The person who received the most attention at Saturday night’s 33rd Annual Georgia Music Hall of Fame awards ceremony wasn’t an inductee. Nor is he a native of the state.
But try telling that to the packs of caterwauling teenage girls scattered throughout the Cobb Energy Performing Arts Centre. They just knew that Justin Bieber was in the house, both to help induct his vocal coach, Jan Smith (aka “Mama Jan”), who received the Chairman’s Award, and also to receive his own honor, the Horizon Award, given to young performers who have made outstanding achievements.
He also performed a medley of hits from Smith’s students and was joined by the only guy in this town who could eclipse his razzle-dazzle – Usher, who sported a black tux with mirrored lapels for the occasion.
But let’s place the Bieber fever aside for a few minutes for a look at the rest of the evening’s proceedings with this year’s eight inductees.
About half an hour before show time, Samuel L. Jackson, on hand to induct pal Kenny Leon, bumped into Mother’s Finest guitarist John Hayes in the VIP reception room and told him he used to come see the band play at Alex Cooley’s Electric Ballroom all the time in the ‘70s and was just listening to “Baby Love” the other day.
Known for serving 11 years as the Artistic Director at the Alliance Theatre and making a mark on Broadway with “Raisin in the Sun” and “Fences,” Leon is currently working with Jackson on “The Mountaintop,” which opens on Broadway next month.
Jackson, who wore his trademark Kangol beret Saturday, is a friend since college – though Leon attended Clark Atlanta University while Jackson was at Morehouse – and their easy friendship was apparent when Leon thanked Jackson for flying down from New York for the day to be there.
“I do a lot of work around the world,” Leon told the audience, “but you made me the artist that I am. You gave me wings. No matter where I am, I am proud to say my home is Georgia.”
Backed by the Johnny Martini Band, Royal dug out his biggest hits “Cherry Hill Park” and “Down in the Boondocks,” before turning the spotlight to Buie to formally induct Cochran.
“I’m not used to microphones. I spent my whole career backstage,” Cochran said, before thanking Helen, his wife of 52 years, and giving his new Lucite trophy a kiss.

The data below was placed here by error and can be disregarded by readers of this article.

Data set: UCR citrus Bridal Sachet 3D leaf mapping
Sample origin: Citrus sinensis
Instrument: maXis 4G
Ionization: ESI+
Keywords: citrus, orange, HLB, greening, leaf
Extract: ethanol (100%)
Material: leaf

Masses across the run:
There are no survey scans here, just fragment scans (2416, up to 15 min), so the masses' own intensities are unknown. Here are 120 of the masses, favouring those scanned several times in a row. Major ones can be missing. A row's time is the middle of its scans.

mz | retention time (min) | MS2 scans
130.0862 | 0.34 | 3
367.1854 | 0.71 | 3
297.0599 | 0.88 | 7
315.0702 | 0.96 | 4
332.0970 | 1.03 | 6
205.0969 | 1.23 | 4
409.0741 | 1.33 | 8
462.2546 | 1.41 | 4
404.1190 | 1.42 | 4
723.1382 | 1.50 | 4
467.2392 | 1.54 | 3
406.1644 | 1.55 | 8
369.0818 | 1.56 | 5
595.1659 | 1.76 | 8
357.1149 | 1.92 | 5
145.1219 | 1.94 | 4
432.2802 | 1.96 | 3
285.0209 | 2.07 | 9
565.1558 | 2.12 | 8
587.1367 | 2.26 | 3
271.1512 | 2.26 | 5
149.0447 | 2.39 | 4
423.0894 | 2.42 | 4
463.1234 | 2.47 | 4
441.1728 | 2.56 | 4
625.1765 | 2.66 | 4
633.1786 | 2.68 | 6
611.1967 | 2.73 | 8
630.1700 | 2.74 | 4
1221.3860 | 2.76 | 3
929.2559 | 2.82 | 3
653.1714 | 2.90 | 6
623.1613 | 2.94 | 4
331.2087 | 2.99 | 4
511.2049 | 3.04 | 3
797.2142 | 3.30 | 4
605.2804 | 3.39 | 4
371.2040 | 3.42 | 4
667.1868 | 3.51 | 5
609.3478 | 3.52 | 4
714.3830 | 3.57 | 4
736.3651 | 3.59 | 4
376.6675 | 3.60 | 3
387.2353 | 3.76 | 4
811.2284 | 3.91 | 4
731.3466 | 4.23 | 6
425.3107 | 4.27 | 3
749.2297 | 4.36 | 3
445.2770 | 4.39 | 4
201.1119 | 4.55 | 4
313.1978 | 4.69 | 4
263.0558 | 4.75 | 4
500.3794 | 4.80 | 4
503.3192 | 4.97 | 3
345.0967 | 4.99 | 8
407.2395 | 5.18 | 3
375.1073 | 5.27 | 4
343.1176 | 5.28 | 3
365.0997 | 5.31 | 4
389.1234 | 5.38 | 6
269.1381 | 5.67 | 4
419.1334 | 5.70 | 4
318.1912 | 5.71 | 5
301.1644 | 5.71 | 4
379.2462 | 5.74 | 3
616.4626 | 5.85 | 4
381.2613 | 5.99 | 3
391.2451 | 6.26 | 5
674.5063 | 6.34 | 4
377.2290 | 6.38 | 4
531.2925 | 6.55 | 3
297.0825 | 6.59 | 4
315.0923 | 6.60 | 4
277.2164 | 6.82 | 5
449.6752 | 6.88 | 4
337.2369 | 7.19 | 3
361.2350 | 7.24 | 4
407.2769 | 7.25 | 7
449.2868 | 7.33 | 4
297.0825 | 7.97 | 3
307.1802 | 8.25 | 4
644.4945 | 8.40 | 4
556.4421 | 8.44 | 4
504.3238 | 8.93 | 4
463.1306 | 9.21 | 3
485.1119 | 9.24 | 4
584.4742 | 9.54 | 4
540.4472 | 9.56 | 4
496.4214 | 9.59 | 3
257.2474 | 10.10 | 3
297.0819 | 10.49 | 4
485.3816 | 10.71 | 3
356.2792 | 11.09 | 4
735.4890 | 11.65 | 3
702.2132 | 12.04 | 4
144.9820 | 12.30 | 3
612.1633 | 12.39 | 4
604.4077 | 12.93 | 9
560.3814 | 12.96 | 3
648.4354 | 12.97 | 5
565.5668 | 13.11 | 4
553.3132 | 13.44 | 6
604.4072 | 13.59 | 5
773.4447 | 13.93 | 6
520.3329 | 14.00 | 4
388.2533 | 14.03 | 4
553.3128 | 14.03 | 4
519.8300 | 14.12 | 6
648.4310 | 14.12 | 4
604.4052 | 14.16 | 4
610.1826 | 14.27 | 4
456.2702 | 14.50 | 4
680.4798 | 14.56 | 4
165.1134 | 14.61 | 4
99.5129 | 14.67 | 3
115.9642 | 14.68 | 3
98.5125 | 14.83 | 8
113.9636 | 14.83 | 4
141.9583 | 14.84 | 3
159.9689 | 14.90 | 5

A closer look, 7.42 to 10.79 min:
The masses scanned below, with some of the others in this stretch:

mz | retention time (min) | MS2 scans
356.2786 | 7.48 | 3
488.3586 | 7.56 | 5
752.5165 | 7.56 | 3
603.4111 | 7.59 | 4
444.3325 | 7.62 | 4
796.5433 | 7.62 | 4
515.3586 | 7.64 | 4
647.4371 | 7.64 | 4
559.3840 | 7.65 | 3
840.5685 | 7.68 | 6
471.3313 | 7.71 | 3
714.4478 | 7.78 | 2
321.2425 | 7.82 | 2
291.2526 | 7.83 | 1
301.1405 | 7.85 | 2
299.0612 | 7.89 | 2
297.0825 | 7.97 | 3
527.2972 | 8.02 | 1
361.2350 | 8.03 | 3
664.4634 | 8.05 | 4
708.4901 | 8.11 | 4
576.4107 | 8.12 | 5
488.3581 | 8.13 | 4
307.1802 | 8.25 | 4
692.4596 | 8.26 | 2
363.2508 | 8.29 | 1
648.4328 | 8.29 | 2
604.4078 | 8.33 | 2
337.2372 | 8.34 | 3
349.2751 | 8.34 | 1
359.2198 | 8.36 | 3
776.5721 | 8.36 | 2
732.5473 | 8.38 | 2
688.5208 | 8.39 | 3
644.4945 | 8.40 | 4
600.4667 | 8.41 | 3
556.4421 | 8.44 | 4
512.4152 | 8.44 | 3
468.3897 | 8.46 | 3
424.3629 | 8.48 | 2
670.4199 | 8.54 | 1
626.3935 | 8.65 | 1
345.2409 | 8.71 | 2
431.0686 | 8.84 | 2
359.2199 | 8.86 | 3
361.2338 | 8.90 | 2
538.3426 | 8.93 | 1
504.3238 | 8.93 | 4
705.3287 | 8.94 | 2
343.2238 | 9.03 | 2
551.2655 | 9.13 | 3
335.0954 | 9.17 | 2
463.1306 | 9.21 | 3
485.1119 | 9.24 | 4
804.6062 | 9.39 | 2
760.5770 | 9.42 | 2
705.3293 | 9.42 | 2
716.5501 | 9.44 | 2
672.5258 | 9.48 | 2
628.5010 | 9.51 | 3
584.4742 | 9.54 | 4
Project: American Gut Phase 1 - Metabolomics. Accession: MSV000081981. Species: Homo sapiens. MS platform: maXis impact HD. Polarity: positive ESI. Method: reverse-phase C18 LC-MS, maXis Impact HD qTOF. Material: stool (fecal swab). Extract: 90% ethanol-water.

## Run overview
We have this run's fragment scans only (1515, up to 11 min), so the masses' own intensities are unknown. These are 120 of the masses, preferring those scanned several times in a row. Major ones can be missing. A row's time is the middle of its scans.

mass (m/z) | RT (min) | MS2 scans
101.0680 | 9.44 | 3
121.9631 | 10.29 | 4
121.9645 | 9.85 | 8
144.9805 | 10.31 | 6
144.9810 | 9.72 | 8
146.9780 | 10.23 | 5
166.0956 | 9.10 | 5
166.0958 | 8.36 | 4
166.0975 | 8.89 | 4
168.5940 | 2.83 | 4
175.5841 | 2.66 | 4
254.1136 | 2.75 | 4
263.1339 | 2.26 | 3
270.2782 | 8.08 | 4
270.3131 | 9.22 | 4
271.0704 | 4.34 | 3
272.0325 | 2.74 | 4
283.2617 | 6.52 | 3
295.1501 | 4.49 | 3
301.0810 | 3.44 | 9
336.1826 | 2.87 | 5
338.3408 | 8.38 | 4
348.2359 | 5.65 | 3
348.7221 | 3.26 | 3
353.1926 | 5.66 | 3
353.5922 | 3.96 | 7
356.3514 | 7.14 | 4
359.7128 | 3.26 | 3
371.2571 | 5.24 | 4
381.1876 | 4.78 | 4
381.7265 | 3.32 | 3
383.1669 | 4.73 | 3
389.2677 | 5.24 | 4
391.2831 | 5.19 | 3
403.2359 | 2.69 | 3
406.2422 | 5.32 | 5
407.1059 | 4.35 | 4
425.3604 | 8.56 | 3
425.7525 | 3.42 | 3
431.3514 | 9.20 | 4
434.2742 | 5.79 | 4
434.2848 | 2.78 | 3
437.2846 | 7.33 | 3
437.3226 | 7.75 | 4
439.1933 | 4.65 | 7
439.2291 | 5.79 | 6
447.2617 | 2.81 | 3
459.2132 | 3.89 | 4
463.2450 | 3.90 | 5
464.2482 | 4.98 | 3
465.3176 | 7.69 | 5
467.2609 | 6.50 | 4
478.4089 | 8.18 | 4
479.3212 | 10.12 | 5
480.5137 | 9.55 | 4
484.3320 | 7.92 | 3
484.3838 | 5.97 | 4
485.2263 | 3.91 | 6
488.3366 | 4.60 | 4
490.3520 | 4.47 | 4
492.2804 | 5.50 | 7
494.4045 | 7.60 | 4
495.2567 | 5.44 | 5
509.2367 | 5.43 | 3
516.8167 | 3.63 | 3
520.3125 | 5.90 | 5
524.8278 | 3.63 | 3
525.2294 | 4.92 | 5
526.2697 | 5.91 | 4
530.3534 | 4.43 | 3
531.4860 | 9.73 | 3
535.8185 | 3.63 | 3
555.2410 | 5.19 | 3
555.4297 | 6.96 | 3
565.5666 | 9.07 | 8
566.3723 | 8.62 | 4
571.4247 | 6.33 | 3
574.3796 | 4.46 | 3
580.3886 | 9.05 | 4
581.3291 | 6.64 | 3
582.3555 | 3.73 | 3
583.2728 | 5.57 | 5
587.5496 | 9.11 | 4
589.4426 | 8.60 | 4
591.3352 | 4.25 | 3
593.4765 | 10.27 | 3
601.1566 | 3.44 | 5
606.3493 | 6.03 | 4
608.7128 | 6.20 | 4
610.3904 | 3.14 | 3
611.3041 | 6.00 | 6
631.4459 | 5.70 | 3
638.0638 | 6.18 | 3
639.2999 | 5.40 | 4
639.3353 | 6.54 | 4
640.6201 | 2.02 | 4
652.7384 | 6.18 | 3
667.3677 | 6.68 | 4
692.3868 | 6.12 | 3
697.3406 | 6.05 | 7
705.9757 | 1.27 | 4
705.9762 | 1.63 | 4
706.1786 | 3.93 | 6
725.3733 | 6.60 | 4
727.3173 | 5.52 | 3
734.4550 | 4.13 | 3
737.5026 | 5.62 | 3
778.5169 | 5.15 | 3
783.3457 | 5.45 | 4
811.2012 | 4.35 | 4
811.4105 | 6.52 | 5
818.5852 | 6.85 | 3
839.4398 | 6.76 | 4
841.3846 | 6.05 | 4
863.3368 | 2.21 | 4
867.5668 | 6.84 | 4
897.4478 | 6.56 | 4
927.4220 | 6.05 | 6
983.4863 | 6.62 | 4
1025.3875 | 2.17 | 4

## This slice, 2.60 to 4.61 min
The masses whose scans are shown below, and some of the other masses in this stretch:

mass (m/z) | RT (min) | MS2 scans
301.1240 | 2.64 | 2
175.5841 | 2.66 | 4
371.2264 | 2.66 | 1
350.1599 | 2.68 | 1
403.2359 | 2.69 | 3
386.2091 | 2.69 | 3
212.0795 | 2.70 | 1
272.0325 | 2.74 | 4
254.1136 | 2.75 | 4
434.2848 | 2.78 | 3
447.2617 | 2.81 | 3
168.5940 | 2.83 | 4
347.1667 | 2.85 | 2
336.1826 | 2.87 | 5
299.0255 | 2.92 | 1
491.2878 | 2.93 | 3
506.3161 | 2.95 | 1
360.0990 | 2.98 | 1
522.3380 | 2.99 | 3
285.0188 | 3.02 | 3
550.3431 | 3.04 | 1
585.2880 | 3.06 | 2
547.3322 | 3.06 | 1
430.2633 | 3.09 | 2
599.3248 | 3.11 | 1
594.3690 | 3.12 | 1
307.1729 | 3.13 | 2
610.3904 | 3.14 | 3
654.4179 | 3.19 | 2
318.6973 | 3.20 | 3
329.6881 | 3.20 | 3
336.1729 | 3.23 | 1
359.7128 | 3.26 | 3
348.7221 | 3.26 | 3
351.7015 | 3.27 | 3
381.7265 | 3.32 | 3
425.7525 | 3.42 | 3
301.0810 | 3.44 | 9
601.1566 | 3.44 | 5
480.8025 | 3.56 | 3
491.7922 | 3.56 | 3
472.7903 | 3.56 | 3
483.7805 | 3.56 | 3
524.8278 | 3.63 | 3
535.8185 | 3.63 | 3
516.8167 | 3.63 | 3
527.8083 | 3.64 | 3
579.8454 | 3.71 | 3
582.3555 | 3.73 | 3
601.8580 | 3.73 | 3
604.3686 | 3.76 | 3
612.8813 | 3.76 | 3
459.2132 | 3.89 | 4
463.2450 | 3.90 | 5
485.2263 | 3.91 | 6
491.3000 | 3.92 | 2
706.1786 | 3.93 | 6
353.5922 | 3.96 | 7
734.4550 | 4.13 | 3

Though she’s the most popular mainstream name of this year’s class, Braxton, who actually hails from Baltimore but moved to Atlanta in the early ‘90s, received the shortest ordination.
Looking radiant, she blew kisses to the crowd and joked that even though she isn’t a native, “I consider myself a peach.”
Braxton noted that she was feeling a bit under the weather, but still sang a line of “Georgia on My Mind” in her husky vibrato before skittering off stage.
Seated on a stool next to an acoustic guitarist, a black tie loose around his white shirt and black vest, Bieber said he wanted to sing a medley from some of Smith’s charges and launched into Matchbox Twenty’s “3 A.M.” (she’s worked with Rob Thomas), Usher’s “U Got it Bad” and his own “Baby,” which sent the teen girls in the audience into waves of ear-bleeding screams.
Moments later, Bieber was joined by Usher, natty in a black tuxedo with mirrored lapels, and Bieber manager Scooter Braun to present Smith with her award.
Usher called Smith “a treasure to Atlanta,” telling the crowd about how he had lost his voice, but after working with Smith, “it paid off in the end.”
“It paid off kinda,” Bieber interjected with a grin.
When Smith came out to accept her trophy, Bieber smothered her with kisses, and then pumped his fist to amp up the crowd as Usher enveloped her in a bear hug.
“One of the greatest things about Jellybean … is that his heart is still the same. He’s the same little guy I met in December 2008,” Smith said.
Upon taking his award, Bieber said that since he moved to Atlanta as soon as he got his record deal, “I developed a nice family and friends…I would consider Atlanta my second home.”
As soon as he left the stage, about a quarter of the audience vacated the venue, too, off to follow the trail of Bieber stardust.
Longtime friend Alex Cooley presented the band with their Group award, saying, “For just plain old rip-roaring rocking and rolling, no one beats Mother’s Finest.”
The band appeared humbled and grateful by the recognition, as Kennedy, a spitfire at 64, noted, “In this business you know some people are gonna love you and some are gonna hate you. You have to stay on the path God put you on and do what you do.”
With only a pianist and bassist providing the musical backdrop, the three singers traded runs, with Usher eventually sauntering over to lean against the piano, Tony Bennett-style, to croon some of the final notes.